Bethlehem (300) - Secong Friday of Ramadan

Hanna Barag (reporting); Translator: Tal H.

Second Friday of the Ramadan Month
When I arrived at the checkpoint at 7:30 a.m. men were already present, but not women. Apparently the women’s track has been moved to a new place, easier for walking.

The new site too has a rather steep uphill stretch not at all easy for some of the women, but at least walking the “cage” is spared them.
Although the age of those applying to get through for prayer has been lowered from 50 to 40 we saw mostly elderly men. Considering that many of the younger men are blacklisted for various reasons, and no permits were issued to the blacklisted, we can understand why we saw so few younger men.  Hebronites, who are the majority of Palestinians passing through this checkpoint, must have decided to stay in Hebron and spare themselves the bother and unpleasantness. Children over the age of 12 are apparently the greatest jeopardy for Israel - otherwise one can hardly understand the utter letter of the law policy on this issue. It hurts and is sad to see what this causes parents and their children. We and our next generations will pay a heavy price for this.

From time to time we saw a group of men led to the exit by employees of the private security firm following them with drawn weapons. Some of the men looked as though they had intended to go to work, not to prayer, but work permits are not valid on Ramadan Fridays (nor on other Fridays…). When the group reached their dispersal spot, they were handed back their IDs that had been taken from them when they were picked up.  No words can describe the humiliation and anger that this “procedure” aroused. The men who felt very comfortable in this situation were the employees of the private security firm, the “heroes” who defended us from the “infiltrators”.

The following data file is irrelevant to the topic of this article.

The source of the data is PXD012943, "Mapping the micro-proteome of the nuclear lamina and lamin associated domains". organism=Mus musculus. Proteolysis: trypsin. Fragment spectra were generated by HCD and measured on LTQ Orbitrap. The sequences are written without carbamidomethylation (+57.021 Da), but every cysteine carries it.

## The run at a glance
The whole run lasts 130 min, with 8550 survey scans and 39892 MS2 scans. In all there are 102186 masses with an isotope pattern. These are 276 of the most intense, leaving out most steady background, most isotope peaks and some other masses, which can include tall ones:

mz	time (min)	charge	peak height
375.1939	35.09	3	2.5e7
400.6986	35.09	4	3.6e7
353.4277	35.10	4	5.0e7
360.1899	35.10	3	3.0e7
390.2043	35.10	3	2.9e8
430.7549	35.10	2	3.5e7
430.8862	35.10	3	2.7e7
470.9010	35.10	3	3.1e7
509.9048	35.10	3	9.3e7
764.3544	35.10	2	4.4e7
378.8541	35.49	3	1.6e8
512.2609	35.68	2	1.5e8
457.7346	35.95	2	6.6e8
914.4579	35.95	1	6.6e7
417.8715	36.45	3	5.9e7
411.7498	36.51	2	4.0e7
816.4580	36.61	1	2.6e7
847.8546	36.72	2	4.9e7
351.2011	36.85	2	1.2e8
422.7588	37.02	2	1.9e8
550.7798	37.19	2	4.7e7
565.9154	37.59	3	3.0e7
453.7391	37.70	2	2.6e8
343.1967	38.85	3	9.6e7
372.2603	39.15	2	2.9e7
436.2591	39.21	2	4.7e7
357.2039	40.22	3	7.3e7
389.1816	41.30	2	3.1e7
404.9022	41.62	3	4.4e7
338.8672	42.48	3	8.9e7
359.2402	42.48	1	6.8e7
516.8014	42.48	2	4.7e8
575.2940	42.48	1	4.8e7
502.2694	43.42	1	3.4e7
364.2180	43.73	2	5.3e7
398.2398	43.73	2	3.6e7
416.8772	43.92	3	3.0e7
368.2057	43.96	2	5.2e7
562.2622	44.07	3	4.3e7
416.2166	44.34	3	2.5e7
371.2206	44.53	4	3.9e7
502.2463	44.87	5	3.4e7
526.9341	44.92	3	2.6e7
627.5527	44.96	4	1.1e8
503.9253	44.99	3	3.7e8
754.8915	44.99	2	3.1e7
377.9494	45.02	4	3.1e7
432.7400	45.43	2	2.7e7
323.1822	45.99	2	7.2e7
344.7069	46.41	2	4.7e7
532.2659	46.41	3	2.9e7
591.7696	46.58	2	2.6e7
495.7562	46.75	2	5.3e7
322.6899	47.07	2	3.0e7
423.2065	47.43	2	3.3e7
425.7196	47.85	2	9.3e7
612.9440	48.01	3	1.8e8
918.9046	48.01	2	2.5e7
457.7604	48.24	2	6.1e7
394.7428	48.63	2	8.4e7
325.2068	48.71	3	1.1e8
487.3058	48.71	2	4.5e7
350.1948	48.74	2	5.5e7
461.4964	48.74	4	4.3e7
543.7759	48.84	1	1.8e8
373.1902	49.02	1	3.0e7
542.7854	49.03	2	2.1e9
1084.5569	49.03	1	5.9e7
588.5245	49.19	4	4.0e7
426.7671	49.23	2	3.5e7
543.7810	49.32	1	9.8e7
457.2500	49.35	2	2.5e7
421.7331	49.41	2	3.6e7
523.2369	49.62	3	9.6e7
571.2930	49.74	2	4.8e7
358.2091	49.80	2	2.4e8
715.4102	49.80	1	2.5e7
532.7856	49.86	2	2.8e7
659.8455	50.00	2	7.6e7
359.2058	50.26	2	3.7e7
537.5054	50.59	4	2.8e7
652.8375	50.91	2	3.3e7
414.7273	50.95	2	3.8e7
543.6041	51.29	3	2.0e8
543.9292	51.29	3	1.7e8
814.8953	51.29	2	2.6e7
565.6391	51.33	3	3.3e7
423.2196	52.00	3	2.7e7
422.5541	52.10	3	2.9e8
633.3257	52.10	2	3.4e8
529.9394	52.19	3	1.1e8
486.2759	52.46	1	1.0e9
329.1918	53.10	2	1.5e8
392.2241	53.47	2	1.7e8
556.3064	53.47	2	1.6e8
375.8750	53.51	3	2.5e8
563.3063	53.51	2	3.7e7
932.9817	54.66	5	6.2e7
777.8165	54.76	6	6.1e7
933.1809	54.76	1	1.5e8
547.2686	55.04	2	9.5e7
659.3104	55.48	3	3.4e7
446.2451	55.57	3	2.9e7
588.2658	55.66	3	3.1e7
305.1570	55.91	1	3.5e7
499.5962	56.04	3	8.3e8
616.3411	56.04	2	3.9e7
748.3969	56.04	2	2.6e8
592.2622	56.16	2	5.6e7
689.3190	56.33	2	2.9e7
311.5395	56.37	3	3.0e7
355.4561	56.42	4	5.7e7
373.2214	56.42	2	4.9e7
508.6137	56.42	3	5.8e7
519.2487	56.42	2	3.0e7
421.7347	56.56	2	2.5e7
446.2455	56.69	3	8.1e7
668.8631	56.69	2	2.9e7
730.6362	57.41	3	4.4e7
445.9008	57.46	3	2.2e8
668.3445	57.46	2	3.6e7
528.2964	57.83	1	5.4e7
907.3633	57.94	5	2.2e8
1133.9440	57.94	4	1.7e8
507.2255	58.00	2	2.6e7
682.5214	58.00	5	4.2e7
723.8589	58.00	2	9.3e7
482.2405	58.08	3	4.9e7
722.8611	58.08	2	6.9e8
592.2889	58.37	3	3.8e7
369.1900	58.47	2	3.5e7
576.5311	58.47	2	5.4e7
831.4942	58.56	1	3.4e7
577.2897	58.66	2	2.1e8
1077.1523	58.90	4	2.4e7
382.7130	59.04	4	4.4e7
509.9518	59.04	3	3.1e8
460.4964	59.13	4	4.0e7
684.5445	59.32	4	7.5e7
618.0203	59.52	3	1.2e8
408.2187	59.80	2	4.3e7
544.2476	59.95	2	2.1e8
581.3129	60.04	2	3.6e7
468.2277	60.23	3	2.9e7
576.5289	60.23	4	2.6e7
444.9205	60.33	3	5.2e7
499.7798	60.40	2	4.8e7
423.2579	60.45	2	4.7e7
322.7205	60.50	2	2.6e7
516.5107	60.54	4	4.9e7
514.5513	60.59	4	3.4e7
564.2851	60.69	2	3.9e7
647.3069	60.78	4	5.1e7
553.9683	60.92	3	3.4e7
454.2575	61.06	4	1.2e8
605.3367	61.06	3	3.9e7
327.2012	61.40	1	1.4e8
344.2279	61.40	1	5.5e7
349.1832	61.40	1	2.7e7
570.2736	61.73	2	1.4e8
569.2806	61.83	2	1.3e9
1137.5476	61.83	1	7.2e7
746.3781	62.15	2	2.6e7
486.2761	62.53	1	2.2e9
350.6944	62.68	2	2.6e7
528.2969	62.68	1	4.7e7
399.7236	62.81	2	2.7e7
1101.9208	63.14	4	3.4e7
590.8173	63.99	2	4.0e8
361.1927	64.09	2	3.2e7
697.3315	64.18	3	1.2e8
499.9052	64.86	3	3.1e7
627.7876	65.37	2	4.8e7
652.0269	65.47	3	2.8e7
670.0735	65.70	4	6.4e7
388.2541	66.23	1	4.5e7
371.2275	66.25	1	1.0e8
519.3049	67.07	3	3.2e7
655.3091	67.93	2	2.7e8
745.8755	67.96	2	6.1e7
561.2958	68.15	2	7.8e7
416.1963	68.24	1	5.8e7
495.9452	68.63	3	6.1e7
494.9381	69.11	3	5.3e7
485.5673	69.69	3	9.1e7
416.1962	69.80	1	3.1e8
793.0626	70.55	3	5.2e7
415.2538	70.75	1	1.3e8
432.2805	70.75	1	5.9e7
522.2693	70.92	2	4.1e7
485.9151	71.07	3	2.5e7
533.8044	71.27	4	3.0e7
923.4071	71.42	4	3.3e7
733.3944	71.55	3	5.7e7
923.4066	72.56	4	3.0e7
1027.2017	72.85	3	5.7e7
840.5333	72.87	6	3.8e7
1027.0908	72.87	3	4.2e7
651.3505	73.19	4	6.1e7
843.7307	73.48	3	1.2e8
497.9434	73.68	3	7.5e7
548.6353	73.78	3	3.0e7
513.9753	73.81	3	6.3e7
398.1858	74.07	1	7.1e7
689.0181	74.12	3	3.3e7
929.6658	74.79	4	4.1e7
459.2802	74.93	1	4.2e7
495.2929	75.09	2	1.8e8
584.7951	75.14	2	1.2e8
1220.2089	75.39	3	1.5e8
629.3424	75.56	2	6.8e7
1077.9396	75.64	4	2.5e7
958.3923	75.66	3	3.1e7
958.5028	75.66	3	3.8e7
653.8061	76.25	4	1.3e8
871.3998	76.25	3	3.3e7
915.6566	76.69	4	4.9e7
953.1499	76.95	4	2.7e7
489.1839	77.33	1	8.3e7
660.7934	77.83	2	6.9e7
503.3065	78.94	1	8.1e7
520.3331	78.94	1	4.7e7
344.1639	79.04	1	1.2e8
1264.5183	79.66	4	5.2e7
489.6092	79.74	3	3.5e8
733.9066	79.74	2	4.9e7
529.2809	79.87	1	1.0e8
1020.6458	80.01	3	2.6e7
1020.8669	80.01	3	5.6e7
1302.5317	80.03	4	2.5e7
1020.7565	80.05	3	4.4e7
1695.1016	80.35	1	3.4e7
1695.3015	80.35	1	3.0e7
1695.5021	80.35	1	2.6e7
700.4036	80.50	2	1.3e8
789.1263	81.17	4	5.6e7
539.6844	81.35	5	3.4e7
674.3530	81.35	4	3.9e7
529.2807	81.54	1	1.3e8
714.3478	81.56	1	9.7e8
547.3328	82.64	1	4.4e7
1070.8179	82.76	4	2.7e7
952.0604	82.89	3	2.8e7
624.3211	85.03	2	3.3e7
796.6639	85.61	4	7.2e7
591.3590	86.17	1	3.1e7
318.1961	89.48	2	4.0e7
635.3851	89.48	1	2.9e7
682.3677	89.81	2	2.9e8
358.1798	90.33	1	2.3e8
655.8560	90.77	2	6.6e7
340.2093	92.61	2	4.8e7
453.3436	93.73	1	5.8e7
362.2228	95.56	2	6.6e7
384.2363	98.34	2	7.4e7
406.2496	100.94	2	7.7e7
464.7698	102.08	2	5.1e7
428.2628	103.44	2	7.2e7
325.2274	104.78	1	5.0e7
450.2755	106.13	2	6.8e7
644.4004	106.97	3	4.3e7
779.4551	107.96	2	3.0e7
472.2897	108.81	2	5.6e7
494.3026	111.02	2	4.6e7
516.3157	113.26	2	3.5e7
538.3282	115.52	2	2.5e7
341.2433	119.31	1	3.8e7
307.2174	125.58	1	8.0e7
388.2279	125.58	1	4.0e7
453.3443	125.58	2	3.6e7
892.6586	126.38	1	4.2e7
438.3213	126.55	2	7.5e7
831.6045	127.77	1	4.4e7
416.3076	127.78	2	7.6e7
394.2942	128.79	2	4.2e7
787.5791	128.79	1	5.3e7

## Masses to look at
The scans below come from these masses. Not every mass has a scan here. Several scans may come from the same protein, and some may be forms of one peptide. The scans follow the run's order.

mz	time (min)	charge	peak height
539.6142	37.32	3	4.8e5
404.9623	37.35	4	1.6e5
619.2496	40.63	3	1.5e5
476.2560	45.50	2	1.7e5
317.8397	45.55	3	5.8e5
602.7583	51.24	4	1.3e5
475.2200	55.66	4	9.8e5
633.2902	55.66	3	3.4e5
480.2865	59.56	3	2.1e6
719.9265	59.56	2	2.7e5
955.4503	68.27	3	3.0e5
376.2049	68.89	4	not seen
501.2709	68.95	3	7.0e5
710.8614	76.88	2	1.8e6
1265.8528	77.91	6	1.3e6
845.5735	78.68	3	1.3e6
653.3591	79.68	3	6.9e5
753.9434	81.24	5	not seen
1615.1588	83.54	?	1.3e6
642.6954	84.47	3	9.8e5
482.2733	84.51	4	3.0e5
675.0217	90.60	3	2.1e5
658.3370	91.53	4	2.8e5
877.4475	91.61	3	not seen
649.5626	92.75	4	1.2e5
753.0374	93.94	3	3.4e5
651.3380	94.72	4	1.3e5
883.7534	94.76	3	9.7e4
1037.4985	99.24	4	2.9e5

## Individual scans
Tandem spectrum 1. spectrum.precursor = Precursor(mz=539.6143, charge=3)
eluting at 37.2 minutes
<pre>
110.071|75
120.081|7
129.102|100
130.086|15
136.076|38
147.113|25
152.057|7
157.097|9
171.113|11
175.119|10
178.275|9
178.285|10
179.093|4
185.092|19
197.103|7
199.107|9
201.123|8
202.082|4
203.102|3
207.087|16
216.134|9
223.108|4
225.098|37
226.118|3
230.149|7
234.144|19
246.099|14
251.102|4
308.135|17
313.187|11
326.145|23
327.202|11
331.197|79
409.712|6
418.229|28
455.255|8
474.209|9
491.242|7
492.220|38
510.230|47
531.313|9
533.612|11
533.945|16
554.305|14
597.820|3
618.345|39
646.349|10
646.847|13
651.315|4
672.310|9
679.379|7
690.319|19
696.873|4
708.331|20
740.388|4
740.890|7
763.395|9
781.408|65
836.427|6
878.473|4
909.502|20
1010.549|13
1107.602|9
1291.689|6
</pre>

A Red Cross delegation, probably here from abroad to check the crossing, was led by some officers of the Israeli army who forgot to mention that for the past 50 years or more we have been holding 4 million people behind barriers. That we have deprived the Palestinians of their liberty, their freedom of movement, and their dignity as sovereign humans. That the mere demand to show permits for the purpose of attending prayers is a violation of basic human rights and certainly of the repeated declaration of the Israeli government about “freedom of worship”.

The filthy litter all around the access to the checkpoint and the crossing itself is especially noticeable. Why couldn’t this be cleaned up before the holiday? Adding insult to injury, the passers were handed cards with the Civil Administration’s holiday greetings for the Ramadan. The cards were a dark blue – and slowly the entire terrain was covered with a carpet of dark blue. These greetings are mere salt to their wounds…

Some of the Border Policemen wished to find out who I am, and how come I have the “privilege” of crossing back and forth. I tried to explain who we are – and wonder of wonders, they understood right away that we are the women’s version of “B’Tselem”, making provocations and disturbing soldiers. The only thing missing was their claim that we call them Nazis. So what else is new? The soldiers did take care not to eat or drink in front of the fasting Palestinians - one cannot take that away from them. But festive holiday spirit was nowhere to be seen today at the Bethlehem Checkpoint.